Auxilia and Psiloi strong armies, such as Armenia and the Moors should pose less a problem than warband armies, but great care should be taken to not lose patience as unsupported attacks may be your undoing. Such an army will more than likely defend and have terrain advantage (difficult hills) so you will have to be methodical when clearing defended ground. Archers and artillery are best at clearing ground like this.

Cavalry armies with a majority of Light Horse can pull off interesting surprises. In my collection I have Parthian and Alani armies and each time I fight against these two I remember Alexander’s counter to the Massagetae. I recommend this. Further, Auxilia are a factor 3 when fighting mounted and win on ties, so this significant change should be capitalized by a Roman player.

Cavalry armies which have Knights and I include the two types, 3Kn and 4Kn (Sarmatae, Sassan and Parthia) can be worrisome but you have more effective tools at hand, the archers and artillery. As with warband armies, be prepared to lose some legionnaires in close combat with knights, but do be ready to deal with the breakthroughs the make. Knights move just as fast as Psiloi and become nervous when confronted by a column of two deep LH.   

Wednesday, 4 November 2015

Big Battle DBA 3.0 (part 2 of 3)

Positioning of Troops.
To better illustrate the change in game style the following series of photos will best show the difference between the two versions. Here the Middle Imperial Romans (Western) are used as an example of an army deployment with a mix of cavalry and infantry. DBA 2.2 required that commands be positioned within 600 paces (6”) of their own base edge and though you could change the composition of a command the smallest must have no less than 6 elements.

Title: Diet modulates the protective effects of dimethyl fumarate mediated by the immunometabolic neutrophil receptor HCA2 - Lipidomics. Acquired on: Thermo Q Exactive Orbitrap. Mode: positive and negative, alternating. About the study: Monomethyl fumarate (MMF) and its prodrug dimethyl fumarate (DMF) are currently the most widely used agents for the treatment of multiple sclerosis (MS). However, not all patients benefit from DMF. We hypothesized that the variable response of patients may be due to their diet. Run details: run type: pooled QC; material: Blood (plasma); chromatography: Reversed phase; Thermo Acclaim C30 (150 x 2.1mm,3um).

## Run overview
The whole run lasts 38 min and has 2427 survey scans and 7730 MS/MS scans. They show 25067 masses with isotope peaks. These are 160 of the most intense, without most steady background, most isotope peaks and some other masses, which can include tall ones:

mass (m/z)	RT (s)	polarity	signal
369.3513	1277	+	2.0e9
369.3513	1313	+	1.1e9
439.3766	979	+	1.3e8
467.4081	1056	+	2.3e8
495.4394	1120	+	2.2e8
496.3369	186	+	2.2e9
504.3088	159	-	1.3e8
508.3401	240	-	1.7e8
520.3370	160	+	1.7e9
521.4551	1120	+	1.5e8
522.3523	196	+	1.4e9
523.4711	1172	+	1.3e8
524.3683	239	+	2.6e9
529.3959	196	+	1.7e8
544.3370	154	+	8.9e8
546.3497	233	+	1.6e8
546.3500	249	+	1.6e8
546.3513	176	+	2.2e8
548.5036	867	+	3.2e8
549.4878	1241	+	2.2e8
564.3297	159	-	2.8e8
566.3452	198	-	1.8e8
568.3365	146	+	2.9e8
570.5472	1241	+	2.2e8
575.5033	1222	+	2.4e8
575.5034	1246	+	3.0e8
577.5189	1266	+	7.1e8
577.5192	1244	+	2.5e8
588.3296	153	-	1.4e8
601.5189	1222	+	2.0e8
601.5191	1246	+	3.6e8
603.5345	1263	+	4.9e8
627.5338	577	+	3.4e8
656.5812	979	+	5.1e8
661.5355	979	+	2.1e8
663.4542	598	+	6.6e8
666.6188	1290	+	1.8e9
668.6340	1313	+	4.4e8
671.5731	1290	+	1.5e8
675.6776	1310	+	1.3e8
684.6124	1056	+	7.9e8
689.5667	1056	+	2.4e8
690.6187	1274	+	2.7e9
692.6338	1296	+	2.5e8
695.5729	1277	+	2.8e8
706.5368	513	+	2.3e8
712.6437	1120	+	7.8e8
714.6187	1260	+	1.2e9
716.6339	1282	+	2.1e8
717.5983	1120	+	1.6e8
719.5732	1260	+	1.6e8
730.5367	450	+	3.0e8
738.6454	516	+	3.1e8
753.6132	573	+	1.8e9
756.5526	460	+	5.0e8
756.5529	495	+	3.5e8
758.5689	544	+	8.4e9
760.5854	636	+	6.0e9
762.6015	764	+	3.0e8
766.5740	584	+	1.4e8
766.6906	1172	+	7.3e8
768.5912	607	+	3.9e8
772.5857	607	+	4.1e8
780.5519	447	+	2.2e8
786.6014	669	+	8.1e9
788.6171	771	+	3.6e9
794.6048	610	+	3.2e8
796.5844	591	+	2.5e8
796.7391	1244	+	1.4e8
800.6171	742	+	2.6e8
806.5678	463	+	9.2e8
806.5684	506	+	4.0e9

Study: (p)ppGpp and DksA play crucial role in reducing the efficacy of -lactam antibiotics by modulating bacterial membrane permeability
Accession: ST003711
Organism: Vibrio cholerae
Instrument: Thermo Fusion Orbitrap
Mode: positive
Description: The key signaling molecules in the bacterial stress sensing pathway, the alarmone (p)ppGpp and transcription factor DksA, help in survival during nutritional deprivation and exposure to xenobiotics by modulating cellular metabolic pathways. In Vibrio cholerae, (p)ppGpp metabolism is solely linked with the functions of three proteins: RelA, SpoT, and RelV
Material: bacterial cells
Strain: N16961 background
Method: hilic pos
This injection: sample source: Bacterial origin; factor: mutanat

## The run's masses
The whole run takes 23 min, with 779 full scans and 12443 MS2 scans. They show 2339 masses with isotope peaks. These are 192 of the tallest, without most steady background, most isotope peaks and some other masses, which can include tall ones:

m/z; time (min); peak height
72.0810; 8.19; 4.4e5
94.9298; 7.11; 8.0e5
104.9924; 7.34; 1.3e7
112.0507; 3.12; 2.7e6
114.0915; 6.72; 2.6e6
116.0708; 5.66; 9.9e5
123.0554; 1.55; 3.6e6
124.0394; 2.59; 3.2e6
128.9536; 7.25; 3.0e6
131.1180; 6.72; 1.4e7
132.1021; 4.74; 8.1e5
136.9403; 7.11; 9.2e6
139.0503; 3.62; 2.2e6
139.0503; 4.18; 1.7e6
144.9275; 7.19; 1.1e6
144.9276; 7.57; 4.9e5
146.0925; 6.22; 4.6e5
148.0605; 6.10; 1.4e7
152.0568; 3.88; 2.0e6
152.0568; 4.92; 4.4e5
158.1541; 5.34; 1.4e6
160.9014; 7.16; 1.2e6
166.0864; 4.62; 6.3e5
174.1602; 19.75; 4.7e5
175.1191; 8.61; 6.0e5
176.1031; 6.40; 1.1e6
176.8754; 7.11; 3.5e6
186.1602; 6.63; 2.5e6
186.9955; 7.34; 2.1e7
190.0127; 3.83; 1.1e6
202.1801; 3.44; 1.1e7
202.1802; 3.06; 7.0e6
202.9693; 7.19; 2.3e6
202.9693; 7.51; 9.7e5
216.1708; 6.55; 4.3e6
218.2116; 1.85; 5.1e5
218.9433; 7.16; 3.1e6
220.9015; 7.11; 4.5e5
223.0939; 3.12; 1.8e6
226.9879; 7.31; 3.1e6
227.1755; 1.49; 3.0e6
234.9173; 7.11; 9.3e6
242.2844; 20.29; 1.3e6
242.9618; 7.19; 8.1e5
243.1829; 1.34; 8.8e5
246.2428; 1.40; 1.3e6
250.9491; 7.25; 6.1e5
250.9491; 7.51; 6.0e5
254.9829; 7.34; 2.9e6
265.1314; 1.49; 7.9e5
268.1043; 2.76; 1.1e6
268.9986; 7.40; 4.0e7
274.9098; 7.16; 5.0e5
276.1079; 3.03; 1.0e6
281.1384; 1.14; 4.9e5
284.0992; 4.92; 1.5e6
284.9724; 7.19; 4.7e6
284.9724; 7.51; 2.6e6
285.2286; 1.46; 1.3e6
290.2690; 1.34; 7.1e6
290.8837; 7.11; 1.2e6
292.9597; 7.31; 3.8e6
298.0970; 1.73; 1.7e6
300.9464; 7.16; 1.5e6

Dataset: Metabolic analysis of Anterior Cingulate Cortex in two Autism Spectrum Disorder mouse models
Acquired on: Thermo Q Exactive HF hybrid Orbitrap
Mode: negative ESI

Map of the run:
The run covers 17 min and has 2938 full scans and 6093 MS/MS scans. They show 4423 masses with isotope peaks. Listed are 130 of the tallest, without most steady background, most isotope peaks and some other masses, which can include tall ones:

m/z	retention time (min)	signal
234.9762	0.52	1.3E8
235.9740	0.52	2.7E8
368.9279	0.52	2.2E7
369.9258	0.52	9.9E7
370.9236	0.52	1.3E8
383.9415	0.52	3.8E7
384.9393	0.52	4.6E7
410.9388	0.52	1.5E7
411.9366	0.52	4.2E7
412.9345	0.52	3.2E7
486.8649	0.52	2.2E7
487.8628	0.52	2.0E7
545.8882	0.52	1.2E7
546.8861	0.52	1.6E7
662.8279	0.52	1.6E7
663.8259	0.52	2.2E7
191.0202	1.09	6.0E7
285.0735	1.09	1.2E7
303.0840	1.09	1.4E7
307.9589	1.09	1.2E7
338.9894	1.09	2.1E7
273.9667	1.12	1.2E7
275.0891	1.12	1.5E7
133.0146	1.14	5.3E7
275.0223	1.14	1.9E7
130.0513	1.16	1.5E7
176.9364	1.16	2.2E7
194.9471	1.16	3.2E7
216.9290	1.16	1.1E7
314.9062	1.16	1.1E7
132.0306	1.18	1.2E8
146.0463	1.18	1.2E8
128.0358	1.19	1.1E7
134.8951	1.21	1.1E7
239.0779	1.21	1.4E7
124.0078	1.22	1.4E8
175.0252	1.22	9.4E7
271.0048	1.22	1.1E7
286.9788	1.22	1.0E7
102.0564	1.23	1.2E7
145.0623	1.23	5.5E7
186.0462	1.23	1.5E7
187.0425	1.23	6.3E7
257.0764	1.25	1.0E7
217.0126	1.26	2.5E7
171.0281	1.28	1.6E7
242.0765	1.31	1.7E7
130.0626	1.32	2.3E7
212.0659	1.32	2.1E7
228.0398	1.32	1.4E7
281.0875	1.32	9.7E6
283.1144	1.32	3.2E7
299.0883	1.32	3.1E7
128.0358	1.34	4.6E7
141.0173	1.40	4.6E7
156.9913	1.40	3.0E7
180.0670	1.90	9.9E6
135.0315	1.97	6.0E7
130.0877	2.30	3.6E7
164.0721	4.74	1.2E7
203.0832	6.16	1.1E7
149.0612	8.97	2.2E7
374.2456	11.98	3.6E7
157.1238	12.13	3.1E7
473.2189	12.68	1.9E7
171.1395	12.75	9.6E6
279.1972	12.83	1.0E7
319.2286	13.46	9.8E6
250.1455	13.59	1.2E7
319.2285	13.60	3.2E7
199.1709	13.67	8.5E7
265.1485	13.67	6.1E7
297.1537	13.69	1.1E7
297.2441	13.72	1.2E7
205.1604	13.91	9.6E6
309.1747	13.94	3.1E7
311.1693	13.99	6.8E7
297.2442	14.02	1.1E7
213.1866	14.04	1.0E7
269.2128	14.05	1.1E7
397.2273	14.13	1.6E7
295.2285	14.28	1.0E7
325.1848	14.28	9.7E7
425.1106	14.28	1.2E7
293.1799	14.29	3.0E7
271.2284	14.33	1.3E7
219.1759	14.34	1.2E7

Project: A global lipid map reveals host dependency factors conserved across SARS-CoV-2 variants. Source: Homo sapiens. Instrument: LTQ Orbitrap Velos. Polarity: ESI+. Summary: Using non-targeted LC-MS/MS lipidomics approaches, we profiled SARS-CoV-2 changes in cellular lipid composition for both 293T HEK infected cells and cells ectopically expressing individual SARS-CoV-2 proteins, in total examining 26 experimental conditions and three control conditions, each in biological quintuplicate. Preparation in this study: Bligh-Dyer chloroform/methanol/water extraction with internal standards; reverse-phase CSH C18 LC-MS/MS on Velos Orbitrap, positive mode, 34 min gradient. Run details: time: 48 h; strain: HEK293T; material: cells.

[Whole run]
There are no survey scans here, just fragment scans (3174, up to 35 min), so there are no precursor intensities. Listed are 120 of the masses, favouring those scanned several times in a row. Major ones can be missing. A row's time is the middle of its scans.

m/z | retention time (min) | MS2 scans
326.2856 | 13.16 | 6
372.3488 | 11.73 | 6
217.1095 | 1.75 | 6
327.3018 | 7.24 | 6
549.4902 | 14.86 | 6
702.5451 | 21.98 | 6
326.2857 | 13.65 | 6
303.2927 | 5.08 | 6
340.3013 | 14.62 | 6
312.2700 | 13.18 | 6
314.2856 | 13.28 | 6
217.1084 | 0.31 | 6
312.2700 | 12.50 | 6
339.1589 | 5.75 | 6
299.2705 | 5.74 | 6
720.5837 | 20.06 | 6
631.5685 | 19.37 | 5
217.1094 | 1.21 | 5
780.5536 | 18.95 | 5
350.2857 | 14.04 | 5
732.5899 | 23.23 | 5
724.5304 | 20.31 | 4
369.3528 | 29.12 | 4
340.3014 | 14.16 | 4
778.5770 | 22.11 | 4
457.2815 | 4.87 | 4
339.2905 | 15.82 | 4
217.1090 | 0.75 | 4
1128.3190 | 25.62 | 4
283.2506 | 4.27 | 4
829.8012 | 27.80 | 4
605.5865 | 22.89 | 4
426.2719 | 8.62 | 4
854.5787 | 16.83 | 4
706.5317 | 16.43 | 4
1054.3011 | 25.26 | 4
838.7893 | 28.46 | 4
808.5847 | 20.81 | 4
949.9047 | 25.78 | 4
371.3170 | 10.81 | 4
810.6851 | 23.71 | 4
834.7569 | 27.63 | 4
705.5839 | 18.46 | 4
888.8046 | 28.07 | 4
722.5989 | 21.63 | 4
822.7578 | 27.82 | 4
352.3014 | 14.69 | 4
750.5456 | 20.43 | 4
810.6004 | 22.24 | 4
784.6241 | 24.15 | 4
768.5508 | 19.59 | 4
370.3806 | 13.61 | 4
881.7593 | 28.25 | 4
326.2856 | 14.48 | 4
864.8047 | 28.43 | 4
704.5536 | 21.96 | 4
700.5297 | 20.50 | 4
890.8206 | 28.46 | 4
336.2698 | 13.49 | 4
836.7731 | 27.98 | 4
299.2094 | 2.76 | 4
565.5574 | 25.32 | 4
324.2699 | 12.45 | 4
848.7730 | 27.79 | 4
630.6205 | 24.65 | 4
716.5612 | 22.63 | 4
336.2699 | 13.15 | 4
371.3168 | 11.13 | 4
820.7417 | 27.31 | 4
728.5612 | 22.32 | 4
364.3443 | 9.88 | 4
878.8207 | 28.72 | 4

DBA 2.2

Note: the string marks the center line of an 80 x 160 cm game board.

The distribution of troop types into three commands followed a tried and true recipe; one large central command with a supporting wing and a smaller mobile command positioned on the opposite flank. To maintain a steady advance to engage the enemy, commands generally moved forward as a group two deep or with columns formed up on the flanks. On average this process took three or four bounds to reach the centre line and engage the enemy if your opponent was like–minded. 

With the distance between opposing battle lines and the shorter movement armies usually took the opportunity to readjust their units before coming to grips with one another. As battle lines could extend to the side edges hampering any turning movement the game settle down to a long slugging match. Two or more hours later you reached a concluding end.   

DBA 3.0
Two noticeable changes with DBA 3.0 are the enlargement of the deployment area allowing troops to be positioned 3BW of the centre line and which troop types could be positioned on the flanks, up to 2BW of the side edge. This new deployment area meant close combat was possible with “fast” or mounted troops within the first turn. The new deployment and increased move distance now accelerated the game, such that a re-thinking of deployment was in order. First solution was to create deeper formations.

The Middle Imperial Roman army strength lay with its core of “solid” infantry (Bd, Ax) and a respectable selection of cavalry (Kn, Cv and LH). The revised army lists now allow an increase in cavalry and artillery are now an option. From the large number of games against historical opponents and these are Picts, Caledones, Marcomanni, Quadi, Carpi, Sarmatae, Moors, Parthia, Armenia, Arabo-Aramean, Pre-Islamic Arabs, and Sassanid I have developed a balance of troop types within each command and their role when fighting any of the above enemies.

These early battles with the Middle Imperial Romans, I organized two relatively equal sized commands and a smaller command comprising the majority of the army’s cavalry. This worked well with the older version, but less so with 3.0. The smaller command was usually mauled and demoralized in short order and the supporting wing would follow shortly thereafter. This was due to the rapid movement of the enemy to counter my threats or underestimating some of the changes to close combat, such as side support and rear support for LH.